In order to determine the cost of capital of the firm to be valued, the comparison firm’s cost of capital is to be adjusted because of the reasons described here. Academics, who are involved with the theoretical side of valuation of firms, have to develop functional equations, which allow for the cost of capital of the—levered—comparison firm to be converted into the unlevered firm’s cost of capital. If they are successful, then the equations can be used to infer the reference firm’s cost of capital from the comparison firm’s cost of capital (unlevering), but also to infer the cost of capital of the firm to be valued from the reference firm’s cost of capital (relevering).
And thus the circle is complete: whoever wants to value a levered firm, must also be able to value an unlevered firm. The academics are then naturally required to live up to the expectations placed on them and must actually be in the position to develop the necessary adjustment equations. Should they fail at this, then the discounting of levered firms’ cash flows with the appropriate cost of capital must simply be forgotten.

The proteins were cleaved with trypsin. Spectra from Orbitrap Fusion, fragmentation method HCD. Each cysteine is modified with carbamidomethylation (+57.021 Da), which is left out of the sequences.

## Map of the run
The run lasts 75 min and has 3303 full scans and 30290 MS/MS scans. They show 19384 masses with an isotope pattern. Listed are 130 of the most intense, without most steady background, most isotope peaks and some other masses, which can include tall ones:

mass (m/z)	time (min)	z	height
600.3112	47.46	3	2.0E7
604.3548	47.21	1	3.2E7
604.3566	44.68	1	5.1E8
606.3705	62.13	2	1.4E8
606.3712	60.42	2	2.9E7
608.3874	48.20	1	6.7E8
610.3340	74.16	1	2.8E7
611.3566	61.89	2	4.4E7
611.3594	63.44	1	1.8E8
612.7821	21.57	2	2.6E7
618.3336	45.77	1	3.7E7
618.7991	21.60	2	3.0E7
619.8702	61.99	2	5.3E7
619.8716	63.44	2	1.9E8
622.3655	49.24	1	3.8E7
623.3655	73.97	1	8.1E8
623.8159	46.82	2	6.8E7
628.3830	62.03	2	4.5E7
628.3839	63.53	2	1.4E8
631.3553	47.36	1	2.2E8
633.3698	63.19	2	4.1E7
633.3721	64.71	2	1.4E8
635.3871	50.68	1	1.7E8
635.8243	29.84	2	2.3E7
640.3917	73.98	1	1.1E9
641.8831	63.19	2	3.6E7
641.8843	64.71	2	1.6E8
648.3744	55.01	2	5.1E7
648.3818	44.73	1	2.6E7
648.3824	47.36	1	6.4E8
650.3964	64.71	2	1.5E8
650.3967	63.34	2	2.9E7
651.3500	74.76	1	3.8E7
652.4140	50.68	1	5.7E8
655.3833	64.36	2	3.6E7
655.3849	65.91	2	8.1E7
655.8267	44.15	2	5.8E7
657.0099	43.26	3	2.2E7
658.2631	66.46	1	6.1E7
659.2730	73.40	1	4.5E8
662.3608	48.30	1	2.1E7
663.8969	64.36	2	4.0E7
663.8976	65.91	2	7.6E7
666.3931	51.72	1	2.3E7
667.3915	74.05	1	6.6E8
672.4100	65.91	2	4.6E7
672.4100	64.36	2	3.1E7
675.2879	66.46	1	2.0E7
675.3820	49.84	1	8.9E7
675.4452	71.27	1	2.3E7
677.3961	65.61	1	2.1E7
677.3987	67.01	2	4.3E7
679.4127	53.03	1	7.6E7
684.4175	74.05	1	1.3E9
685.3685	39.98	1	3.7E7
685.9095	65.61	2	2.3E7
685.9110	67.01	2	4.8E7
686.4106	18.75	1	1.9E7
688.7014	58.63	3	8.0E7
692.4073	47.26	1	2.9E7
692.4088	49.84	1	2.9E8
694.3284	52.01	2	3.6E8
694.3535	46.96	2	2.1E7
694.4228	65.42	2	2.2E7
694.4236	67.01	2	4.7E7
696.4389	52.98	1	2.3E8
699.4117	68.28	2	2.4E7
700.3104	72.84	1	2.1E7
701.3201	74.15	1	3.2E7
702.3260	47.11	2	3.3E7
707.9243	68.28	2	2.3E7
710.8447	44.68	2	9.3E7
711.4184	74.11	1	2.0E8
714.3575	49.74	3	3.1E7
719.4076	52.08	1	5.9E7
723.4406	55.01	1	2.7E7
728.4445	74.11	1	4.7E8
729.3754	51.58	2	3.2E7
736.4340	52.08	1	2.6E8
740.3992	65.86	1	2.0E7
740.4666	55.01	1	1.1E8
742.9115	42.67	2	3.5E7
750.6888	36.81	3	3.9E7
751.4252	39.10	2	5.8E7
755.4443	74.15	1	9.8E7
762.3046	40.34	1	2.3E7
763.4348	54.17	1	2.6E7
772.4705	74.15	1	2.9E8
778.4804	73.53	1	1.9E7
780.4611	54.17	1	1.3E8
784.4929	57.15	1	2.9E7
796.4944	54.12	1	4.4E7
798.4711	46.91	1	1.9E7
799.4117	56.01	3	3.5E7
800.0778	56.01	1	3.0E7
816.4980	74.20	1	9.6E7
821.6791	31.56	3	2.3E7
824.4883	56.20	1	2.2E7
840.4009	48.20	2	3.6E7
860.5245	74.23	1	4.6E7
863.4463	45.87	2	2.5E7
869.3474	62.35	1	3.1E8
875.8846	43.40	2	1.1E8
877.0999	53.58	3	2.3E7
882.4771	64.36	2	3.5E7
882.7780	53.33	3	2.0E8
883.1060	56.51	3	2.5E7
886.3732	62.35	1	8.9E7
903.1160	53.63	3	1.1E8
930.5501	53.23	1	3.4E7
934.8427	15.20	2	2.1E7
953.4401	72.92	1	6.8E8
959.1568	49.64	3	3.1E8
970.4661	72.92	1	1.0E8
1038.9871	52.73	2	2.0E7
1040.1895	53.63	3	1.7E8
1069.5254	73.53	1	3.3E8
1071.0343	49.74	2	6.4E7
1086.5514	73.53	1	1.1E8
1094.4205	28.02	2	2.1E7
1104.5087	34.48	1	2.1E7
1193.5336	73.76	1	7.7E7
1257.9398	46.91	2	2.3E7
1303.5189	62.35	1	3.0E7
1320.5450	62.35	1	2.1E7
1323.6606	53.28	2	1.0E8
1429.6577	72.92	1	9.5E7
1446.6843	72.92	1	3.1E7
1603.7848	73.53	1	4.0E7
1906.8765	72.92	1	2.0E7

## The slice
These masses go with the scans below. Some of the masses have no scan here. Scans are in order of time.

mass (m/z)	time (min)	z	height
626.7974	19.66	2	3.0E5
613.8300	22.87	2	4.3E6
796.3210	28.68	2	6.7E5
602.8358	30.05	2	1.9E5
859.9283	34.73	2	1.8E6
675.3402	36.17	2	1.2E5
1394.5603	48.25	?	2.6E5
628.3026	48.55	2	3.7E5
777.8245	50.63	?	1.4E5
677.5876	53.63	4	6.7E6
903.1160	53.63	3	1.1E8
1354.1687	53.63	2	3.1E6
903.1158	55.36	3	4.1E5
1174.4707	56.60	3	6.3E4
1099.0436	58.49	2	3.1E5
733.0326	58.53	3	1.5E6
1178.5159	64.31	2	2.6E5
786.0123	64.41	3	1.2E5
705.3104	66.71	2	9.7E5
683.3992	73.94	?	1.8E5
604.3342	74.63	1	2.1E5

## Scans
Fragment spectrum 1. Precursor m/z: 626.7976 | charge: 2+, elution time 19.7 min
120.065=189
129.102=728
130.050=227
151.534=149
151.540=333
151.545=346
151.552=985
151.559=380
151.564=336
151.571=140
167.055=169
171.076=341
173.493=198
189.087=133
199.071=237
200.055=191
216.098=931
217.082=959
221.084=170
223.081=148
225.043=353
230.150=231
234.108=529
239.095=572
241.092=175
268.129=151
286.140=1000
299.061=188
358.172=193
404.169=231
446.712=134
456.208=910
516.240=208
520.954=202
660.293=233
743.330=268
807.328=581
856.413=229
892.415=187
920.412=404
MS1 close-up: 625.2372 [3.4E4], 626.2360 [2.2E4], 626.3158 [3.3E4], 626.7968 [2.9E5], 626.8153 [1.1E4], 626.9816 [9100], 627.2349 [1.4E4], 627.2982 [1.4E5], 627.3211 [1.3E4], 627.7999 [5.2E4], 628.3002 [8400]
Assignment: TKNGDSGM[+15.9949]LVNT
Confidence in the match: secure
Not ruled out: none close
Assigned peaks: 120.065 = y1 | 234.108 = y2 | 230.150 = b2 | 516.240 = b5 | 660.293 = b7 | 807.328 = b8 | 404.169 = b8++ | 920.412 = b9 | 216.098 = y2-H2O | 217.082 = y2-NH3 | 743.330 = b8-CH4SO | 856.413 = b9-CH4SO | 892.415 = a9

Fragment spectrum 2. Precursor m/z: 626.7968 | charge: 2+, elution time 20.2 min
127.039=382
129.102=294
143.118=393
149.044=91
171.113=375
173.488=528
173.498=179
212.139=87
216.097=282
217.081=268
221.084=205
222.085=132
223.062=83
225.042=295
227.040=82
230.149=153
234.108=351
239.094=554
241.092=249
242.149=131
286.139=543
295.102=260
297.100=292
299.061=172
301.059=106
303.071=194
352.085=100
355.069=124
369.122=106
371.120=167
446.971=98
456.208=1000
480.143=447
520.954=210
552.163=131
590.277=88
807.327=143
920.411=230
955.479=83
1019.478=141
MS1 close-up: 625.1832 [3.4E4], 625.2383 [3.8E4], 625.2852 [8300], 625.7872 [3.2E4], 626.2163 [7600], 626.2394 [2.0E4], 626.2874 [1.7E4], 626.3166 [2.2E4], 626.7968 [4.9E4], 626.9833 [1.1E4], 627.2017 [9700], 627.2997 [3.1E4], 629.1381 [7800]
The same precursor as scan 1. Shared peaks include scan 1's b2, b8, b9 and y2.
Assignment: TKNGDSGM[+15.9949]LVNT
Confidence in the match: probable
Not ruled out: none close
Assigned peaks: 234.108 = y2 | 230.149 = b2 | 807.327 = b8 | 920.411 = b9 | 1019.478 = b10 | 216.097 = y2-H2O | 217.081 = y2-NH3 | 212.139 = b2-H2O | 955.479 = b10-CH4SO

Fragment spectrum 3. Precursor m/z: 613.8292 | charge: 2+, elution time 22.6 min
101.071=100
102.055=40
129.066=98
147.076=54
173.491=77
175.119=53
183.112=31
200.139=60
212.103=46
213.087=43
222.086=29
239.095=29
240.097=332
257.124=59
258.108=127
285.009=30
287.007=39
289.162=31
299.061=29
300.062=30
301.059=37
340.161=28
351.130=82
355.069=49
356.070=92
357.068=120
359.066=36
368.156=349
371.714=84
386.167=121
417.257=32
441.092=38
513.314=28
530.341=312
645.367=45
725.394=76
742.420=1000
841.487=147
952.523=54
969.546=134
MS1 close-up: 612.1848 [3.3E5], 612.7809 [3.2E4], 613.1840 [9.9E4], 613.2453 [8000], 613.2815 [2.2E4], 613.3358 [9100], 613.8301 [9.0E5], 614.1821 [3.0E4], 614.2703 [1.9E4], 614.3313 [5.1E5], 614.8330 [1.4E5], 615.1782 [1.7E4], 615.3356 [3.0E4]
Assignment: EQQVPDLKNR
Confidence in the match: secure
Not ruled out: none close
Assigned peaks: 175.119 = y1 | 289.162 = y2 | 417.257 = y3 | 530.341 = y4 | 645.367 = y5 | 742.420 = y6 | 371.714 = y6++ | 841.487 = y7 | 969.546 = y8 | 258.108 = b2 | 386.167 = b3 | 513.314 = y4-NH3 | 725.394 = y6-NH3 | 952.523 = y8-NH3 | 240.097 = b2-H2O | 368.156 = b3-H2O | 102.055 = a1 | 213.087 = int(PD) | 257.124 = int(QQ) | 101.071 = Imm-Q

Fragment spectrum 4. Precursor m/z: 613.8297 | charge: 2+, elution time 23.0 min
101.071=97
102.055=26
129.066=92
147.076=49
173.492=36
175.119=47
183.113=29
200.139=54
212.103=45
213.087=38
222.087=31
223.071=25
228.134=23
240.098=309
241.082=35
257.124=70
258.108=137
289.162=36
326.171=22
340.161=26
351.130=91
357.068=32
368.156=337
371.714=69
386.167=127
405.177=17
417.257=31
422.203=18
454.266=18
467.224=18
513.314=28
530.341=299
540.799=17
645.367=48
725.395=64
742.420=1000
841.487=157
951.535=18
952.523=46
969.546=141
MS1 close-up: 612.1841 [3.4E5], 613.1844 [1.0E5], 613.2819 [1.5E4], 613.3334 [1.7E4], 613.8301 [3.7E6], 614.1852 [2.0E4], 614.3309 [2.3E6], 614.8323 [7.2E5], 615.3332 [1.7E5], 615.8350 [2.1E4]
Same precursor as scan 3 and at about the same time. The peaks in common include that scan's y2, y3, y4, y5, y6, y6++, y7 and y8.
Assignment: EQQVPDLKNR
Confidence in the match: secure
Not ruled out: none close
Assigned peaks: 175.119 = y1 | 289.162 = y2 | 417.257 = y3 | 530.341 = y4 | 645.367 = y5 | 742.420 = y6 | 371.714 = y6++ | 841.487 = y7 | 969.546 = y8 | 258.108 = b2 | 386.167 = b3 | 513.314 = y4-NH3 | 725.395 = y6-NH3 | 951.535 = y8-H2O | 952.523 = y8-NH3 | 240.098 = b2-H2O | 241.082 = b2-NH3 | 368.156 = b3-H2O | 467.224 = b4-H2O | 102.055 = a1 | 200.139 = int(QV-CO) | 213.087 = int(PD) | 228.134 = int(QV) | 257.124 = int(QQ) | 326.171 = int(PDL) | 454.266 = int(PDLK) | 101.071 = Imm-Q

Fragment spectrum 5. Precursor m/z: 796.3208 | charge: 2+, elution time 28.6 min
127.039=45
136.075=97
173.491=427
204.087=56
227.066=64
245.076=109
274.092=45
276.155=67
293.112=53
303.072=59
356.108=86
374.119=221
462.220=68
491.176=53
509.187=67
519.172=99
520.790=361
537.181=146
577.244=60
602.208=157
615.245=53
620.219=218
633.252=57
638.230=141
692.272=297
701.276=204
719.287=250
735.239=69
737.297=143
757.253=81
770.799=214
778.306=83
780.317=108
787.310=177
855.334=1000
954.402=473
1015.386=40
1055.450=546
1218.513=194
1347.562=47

Notation
In the first chapter of this book, we spoke of free cash flows and firm values without troubling ourselves with how the firms are financed. Now we are concentrating on firms, which are completely equity-financed. Therefore, the relevant symbols get an appropriate index. We use a superior u for unlevered firms. We will, for instance, designate the free cash flows after corporate income taxes of such firms with $$\widetilde {\mathit {FCF}}^u_t$$, and the firm values with $$\widetilde {V}^u_t$$. Notice that since only cash flows after taxes can be paid to the owners of the firm, $$\widetilde {\mathit {FCF}}^u_t$$ will denote free cash flows after corporate income tax. Unlevered firms have only one single group of financiers. For the returns that the owners are expecting we will use the symbol $$\widetilde {k}^{E,u}_t$$.

### 3.1.1 Valuation Equation

We assume in the following that it is possible to successfully come up with the required adjustment equations and will actively attempt to do so ourselves as best we can. Under this condition, the cost of capital of the totally equity-financed firm can be considered to be known. We assume that the evaluator knows the unlevered firm’s conditional expected free cash flows $$\operatorname *{\mathrm {E}}\left [\widetilde {\mathit {FCF}}^u_s|\mathcal {F}_t\right ]$$ for time s = t + 1, …, T.